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Zorba the Greek by Nikos Kazantzakis Writing Style & Techniques

This Study Guide consists of approximately 56 pages of chapter summaries, quotes, character analysis, themes, and more - everything you need to sharpen your knowledge of Zorba the Greek.
This section contains 301 words
(approx. 2 pages at 300 words per page)
Purchase our Zorba the Greek Study Guide

Characters/Techniques

Kazantzakis often creates characters for a didactic purpose, and often his insistence on having his men and women serve as illustrations for philosophical principles causes them to appear ill-developed as people. Several of the minor characters in Zorba the Greek fail to stand out as individuals.

Nevertheless, the main figures are remarkably well drawn, especially the two whose stories are at the center of the novel: Zorba and the narrator. Even in moments when their conversations are most philosophical, Kazantzakis is able to maintain a surprising degree of verisimilitude with his two main characters.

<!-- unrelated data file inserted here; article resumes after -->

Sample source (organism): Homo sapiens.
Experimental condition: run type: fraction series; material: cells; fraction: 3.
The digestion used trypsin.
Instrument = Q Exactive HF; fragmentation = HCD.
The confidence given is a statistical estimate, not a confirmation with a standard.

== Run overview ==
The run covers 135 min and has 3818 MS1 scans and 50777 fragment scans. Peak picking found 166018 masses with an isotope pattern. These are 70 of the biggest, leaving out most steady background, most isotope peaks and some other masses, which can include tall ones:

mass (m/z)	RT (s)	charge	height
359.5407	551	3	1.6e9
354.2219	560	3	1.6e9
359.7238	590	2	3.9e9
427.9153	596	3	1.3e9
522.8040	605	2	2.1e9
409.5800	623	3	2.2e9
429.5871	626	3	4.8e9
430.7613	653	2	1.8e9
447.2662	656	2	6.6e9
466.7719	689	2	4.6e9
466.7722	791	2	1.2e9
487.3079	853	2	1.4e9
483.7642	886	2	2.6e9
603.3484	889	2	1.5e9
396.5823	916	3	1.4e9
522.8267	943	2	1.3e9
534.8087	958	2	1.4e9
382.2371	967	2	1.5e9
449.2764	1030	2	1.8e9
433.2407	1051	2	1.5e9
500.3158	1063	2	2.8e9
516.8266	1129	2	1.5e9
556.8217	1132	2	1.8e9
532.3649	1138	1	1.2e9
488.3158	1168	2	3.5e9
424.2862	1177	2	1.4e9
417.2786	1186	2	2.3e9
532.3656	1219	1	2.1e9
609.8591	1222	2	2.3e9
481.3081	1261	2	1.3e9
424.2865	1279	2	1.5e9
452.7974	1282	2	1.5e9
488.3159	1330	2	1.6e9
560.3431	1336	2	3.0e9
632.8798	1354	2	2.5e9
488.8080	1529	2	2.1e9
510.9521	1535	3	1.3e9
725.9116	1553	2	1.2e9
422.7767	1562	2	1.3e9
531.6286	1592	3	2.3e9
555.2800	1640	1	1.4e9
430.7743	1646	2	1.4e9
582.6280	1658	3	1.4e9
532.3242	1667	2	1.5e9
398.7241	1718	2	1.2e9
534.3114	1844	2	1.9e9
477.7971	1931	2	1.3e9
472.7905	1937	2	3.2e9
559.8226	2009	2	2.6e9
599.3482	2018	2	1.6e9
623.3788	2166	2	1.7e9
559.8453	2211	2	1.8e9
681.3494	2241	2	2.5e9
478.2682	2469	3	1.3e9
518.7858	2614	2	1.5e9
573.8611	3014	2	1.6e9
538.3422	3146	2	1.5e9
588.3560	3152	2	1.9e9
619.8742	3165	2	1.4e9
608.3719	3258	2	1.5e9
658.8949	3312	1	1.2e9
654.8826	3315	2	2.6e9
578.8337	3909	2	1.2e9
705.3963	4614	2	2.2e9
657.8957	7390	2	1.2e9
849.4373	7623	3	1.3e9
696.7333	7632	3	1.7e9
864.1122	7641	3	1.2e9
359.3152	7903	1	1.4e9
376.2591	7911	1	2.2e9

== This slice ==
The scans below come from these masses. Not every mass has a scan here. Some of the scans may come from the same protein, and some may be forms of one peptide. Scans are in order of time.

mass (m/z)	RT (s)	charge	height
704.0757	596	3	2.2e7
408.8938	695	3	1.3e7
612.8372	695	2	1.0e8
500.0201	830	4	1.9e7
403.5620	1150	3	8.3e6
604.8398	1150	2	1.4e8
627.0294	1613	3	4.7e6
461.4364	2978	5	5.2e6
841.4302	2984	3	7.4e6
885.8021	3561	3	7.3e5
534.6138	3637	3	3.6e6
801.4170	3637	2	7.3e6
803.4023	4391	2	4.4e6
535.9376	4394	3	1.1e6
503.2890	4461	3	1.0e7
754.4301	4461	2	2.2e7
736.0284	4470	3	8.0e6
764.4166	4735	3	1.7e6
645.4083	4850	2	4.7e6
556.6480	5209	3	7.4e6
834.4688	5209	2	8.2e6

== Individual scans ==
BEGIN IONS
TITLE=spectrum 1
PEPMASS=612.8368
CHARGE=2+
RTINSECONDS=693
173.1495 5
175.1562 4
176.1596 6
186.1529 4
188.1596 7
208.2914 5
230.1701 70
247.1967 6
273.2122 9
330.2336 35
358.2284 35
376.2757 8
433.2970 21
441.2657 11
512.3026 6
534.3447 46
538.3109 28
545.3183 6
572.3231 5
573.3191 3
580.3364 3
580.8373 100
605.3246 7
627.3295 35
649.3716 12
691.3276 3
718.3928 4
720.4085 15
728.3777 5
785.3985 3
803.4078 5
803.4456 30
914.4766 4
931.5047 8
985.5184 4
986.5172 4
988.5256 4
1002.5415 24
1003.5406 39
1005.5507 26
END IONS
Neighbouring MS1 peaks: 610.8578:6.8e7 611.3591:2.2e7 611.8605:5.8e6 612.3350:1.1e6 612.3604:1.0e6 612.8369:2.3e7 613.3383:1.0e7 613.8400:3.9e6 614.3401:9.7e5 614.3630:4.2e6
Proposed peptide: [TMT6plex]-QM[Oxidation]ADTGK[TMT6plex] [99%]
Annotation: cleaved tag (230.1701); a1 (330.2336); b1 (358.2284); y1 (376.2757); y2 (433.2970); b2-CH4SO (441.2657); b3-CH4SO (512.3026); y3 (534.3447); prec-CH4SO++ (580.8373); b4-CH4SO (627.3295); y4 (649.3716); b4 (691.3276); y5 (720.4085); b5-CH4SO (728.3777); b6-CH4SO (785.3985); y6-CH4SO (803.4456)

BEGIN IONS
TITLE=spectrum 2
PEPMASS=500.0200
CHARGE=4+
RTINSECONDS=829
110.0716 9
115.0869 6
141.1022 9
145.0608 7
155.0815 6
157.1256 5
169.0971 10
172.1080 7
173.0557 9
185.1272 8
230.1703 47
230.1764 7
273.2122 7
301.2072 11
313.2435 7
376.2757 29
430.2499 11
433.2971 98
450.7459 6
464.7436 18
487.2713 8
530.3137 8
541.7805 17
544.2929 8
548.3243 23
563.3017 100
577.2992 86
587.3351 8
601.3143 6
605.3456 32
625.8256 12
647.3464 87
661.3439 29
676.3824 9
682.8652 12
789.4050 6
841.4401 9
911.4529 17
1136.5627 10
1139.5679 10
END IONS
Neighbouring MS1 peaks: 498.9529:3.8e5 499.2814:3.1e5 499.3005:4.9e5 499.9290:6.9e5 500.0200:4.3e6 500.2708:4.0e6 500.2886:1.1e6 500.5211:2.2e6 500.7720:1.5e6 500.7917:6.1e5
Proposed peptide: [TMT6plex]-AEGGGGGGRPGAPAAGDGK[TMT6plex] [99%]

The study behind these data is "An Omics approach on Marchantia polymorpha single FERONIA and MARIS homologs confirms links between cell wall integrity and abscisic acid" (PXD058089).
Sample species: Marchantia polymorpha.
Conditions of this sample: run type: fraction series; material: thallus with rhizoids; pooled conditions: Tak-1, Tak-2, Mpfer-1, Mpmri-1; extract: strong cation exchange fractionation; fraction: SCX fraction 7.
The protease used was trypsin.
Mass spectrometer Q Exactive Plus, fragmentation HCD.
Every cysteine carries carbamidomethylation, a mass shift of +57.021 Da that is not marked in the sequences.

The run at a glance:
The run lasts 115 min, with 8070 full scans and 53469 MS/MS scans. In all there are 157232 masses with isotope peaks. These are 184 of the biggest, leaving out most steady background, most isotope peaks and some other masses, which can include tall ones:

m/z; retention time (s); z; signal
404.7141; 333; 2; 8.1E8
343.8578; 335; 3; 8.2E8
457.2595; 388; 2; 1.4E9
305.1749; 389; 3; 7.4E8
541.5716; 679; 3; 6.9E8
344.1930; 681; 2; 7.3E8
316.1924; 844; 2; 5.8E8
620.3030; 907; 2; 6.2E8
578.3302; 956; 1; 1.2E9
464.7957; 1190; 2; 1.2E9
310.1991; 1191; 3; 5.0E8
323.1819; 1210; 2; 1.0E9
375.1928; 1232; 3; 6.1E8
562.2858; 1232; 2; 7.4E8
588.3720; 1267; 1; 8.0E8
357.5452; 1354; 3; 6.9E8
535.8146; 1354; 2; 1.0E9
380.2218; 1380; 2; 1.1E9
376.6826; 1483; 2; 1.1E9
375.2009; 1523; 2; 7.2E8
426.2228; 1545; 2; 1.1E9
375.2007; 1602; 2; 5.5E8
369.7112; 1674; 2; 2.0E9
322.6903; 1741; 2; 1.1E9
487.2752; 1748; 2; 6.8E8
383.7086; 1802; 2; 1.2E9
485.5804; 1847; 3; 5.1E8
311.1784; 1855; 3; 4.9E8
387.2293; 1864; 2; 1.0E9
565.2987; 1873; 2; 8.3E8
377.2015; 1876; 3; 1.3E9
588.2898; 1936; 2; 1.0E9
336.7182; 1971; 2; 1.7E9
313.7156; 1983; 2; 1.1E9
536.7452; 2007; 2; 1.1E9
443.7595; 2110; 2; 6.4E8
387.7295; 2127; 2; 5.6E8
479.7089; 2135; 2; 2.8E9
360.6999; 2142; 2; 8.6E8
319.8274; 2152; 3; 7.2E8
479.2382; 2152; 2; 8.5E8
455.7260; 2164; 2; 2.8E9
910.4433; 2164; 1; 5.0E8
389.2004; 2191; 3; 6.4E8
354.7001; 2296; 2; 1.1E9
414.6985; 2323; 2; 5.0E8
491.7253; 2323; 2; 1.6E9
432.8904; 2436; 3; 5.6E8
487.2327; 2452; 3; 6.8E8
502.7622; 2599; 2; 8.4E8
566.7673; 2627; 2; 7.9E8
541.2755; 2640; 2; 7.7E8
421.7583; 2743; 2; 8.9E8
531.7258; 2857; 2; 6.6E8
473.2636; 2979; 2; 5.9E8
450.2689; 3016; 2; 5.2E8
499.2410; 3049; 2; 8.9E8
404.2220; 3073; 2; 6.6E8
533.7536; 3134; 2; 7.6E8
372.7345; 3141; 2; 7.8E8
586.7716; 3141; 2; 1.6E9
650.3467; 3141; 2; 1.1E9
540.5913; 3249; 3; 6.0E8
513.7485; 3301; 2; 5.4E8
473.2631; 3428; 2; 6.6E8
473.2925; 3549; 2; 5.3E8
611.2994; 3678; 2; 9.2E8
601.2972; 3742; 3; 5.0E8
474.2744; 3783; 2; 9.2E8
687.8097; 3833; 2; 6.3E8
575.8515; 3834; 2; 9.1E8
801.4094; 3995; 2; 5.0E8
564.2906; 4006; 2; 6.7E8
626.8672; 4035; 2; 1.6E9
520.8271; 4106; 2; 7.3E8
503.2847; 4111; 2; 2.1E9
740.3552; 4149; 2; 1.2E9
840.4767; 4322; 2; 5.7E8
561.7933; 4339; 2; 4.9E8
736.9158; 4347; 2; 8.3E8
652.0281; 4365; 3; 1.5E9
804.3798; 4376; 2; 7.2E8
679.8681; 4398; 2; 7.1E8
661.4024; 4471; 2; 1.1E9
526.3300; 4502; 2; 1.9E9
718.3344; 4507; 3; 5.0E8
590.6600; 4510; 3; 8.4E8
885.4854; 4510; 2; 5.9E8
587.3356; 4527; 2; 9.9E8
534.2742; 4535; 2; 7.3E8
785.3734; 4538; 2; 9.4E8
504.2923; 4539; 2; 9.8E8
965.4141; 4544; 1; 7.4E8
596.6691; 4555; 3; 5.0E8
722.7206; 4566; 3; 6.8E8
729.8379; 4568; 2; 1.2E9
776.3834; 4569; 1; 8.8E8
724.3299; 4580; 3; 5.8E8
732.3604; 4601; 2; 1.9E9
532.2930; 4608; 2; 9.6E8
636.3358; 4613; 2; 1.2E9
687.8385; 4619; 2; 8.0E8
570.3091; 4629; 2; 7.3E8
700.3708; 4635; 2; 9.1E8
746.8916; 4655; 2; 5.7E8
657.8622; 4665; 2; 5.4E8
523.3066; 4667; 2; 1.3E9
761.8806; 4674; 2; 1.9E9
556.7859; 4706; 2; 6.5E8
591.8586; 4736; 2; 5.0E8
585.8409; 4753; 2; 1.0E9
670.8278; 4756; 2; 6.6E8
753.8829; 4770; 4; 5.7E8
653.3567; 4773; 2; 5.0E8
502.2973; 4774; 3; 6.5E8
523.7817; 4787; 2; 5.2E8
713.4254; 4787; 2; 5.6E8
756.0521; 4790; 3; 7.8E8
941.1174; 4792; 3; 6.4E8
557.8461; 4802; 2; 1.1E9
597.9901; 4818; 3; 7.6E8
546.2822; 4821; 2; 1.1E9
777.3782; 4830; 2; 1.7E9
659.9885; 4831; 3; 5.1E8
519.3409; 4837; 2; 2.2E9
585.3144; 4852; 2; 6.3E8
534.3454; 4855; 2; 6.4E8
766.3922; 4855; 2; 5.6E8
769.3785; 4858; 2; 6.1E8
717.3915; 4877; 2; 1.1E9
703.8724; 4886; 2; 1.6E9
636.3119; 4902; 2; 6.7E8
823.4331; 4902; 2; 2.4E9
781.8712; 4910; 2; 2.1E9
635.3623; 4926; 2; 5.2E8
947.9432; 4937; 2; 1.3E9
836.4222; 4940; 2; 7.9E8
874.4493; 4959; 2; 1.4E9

One may easily read this novel as a bildungsroman, the education of a sensitive young man into the harsh world of the twentieth century. The narrator's encounter with Zorba, his comradeship with him as they engage in a series of business schemes, establishes the two in a relationship of master and pupil.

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This section contains 301 words
(approx. 2 pages at 300 words per page)
Purchase our Zorba the Greek Study Guide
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Zorba the Greek from BookRags and Gale's For Students Series. ©2005-2006 Thomson Gale, a part of the Thomson Corporation. All rights reserved.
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